Truancy means intentional absences from schooling.
In Tasmania truancy became an offence after the passage of the 1868 Public Schools Act which made education compulsory. Children charged with truancy could then be arrested by police or truancy officers and committed to industrial schools and reformatories. Magistrates could also fine parents for allowing a child to truant.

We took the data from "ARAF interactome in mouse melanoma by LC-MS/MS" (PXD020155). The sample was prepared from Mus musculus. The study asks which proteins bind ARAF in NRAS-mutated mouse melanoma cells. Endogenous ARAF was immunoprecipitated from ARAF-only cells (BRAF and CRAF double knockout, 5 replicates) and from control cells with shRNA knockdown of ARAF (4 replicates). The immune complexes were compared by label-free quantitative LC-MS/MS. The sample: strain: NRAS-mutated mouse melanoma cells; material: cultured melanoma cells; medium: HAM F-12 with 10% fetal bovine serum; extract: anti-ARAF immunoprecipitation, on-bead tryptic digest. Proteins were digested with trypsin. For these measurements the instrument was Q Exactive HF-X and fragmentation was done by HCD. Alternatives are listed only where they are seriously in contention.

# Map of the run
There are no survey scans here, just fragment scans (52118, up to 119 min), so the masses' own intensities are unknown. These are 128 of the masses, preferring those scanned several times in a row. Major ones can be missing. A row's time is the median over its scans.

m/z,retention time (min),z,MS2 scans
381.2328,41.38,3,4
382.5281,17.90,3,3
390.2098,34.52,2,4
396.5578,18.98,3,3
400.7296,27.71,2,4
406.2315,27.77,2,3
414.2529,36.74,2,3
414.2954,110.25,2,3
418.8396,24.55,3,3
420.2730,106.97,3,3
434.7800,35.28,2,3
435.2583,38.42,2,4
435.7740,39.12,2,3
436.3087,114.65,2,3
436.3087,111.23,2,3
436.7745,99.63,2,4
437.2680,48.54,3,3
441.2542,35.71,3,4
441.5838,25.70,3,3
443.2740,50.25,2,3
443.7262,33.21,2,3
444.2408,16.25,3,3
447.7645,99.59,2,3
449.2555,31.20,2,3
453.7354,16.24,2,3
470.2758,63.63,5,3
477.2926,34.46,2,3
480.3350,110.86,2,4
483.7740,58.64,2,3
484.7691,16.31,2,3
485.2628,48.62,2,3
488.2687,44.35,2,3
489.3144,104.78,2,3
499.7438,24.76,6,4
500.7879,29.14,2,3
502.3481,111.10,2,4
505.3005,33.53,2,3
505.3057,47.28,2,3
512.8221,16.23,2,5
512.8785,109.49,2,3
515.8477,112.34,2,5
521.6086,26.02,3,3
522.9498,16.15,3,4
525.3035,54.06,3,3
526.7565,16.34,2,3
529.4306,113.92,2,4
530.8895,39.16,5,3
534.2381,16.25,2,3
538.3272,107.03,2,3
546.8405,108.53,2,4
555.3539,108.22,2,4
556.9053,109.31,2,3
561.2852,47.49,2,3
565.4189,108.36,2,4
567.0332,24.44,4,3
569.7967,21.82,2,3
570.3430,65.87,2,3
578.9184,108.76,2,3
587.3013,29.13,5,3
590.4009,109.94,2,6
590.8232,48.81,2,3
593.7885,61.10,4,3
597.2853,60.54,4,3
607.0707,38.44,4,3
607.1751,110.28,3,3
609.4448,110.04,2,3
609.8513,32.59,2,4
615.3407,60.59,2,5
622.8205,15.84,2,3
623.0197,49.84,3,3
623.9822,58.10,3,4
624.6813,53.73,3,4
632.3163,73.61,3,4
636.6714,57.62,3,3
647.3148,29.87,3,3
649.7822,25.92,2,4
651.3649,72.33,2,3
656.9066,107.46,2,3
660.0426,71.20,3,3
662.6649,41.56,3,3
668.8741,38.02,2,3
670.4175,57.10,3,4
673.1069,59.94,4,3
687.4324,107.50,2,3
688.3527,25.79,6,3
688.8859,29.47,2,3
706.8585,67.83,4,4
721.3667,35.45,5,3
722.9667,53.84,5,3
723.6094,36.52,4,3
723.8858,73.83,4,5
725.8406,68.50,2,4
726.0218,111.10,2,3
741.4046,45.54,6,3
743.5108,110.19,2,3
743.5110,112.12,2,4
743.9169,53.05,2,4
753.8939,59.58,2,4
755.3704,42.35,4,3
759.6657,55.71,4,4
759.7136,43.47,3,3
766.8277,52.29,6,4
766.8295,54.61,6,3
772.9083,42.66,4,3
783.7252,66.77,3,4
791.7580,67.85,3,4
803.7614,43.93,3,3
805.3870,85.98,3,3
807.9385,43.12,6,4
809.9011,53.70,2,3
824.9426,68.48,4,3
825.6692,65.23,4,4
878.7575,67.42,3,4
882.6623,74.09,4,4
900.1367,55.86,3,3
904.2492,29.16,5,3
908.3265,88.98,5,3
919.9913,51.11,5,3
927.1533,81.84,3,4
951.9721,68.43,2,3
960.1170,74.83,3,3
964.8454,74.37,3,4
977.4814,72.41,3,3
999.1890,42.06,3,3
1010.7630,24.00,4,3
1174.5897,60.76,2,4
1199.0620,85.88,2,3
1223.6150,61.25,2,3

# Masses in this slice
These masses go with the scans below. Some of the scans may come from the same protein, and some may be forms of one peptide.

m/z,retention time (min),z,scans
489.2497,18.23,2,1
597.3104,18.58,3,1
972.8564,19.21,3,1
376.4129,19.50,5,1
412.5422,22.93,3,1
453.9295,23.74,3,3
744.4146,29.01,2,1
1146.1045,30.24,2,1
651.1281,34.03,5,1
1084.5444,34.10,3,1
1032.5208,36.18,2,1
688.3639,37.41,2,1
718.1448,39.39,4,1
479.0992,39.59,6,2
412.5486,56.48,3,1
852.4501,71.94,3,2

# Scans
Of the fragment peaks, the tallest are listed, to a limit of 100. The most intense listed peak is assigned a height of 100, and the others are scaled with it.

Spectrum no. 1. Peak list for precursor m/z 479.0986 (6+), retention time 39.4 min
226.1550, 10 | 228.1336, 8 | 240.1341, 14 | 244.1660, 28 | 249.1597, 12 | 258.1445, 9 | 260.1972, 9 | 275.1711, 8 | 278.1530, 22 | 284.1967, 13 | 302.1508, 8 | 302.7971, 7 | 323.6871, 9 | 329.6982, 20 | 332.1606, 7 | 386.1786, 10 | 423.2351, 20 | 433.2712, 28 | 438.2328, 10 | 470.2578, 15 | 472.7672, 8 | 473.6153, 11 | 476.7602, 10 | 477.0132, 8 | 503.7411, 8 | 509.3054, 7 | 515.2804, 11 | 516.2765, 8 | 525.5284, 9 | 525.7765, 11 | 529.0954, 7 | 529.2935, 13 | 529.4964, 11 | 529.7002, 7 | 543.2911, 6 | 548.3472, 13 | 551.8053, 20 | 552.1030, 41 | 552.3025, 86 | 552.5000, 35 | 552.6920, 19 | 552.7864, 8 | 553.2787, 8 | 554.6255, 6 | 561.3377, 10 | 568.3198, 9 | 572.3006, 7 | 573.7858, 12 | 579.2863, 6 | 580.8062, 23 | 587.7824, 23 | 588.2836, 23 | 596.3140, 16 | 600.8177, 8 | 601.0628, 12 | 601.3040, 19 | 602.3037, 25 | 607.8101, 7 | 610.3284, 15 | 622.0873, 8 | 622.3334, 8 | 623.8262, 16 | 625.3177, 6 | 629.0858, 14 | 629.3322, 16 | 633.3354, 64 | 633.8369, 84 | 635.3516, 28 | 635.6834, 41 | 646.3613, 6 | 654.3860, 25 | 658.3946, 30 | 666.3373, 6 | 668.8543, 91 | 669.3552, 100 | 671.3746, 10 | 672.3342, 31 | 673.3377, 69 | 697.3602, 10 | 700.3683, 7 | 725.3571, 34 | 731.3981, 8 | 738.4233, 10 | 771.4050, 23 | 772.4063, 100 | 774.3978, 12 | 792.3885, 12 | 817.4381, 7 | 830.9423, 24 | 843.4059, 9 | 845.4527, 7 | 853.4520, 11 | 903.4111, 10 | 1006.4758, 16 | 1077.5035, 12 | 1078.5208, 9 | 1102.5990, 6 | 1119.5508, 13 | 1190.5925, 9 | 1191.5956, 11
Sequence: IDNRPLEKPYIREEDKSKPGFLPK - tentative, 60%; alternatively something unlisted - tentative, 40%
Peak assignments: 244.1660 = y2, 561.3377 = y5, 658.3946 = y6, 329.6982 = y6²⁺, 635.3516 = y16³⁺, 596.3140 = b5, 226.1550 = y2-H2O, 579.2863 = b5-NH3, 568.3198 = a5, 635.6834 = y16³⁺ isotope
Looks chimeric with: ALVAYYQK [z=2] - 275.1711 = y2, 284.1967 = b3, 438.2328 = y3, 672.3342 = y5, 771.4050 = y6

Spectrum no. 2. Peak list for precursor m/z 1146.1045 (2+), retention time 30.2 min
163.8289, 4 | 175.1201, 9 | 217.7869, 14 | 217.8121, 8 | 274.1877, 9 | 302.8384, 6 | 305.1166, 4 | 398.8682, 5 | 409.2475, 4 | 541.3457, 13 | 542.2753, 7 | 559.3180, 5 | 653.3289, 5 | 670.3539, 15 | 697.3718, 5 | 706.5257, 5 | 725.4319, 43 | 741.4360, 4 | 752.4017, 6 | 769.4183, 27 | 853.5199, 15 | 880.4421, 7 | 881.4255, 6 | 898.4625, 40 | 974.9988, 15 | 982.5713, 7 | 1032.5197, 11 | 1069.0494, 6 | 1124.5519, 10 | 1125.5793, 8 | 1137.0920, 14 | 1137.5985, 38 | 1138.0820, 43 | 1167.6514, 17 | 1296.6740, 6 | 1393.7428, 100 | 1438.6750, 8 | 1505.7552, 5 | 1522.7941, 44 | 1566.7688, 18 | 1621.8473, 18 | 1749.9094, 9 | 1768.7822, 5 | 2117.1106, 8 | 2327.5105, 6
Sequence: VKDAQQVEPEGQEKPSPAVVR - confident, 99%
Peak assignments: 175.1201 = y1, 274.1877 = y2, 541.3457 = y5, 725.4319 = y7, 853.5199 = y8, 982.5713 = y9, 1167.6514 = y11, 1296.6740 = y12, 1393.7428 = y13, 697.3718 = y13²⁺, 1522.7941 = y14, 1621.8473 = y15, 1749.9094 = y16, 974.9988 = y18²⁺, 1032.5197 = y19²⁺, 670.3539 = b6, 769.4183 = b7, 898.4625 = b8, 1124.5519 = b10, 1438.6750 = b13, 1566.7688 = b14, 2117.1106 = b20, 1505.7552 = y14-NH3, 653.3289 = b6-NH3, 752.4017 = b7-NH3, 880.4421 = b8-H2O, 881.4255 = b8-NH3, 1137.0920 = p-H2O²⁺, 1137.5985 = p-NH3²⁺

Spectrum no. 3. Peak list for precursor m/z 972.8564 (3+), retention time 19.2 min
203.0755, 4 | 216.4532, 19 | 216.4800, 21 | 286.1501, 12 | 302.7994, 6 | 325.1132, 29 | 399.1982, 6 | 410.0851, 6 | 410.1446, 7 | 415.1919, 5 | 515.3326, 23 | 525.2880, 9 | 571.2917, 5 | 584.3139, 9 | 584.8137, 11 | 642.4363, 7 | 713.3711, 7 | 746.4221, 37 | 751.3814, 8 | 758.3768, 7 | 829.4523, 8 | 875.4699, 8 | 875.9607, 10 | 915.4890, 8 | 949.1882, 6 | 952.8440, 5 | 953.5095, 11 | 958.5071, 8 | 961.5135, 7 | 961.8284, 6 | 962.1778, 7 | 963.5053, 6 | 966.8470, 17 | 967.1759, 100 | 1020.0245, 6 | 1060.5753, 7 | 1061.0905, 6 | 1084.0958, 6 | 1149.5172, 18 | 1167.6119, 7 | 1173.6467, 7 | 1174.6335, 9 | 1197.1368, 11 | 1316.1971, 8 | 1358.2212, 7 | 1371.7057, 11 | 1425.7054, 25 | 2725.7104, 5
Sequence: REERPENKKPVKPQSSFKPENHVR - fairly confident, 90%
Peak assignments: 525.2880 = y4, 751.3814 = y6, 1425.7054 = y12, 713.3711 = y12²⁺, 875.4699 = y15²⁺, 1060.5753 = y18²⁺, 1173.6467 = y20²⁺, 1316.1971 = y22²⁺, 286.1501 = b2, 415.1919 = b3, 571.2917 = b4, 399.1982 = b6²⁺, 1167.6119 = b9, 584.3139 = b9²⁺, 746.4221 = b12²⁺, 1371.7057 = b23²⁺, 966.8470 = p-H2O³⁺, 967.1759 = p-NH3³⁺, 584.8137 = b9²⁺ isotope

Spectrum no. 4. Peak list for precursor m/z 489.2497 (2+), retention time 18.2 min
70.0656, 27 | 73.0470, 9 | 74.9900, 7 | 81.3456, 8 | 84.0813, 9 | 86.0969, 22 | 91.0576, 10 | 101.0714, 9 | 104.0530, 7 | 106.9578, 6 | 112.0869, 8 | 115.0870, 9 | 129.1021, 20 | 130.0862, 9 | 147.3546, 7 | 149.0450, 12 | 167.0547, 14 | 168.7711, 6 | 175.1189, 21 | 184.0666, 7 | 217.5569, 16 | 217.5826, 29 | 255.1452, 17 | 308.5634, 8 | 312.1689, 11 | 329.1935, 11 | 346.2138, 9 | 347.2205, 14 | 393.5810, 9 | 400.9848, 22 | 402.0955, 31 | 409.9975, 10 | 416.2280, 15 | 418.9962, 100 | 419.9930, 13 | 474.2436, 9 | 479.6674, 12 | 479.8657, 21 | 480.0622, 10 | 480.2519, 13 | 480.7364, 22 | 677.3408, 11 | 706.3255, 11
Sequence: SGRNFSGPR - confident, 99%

Later they could order the family to be supervised under the probation system, or remove children from their families and commit them to an institution. Throughout the twentieth century, truancy was one of the most common reasons children came to the attention of state welfare authorities.
Prepared by: Naomi Parry and Caroline Evans
Created: 15 November 2011, Last modified: 25 February 2014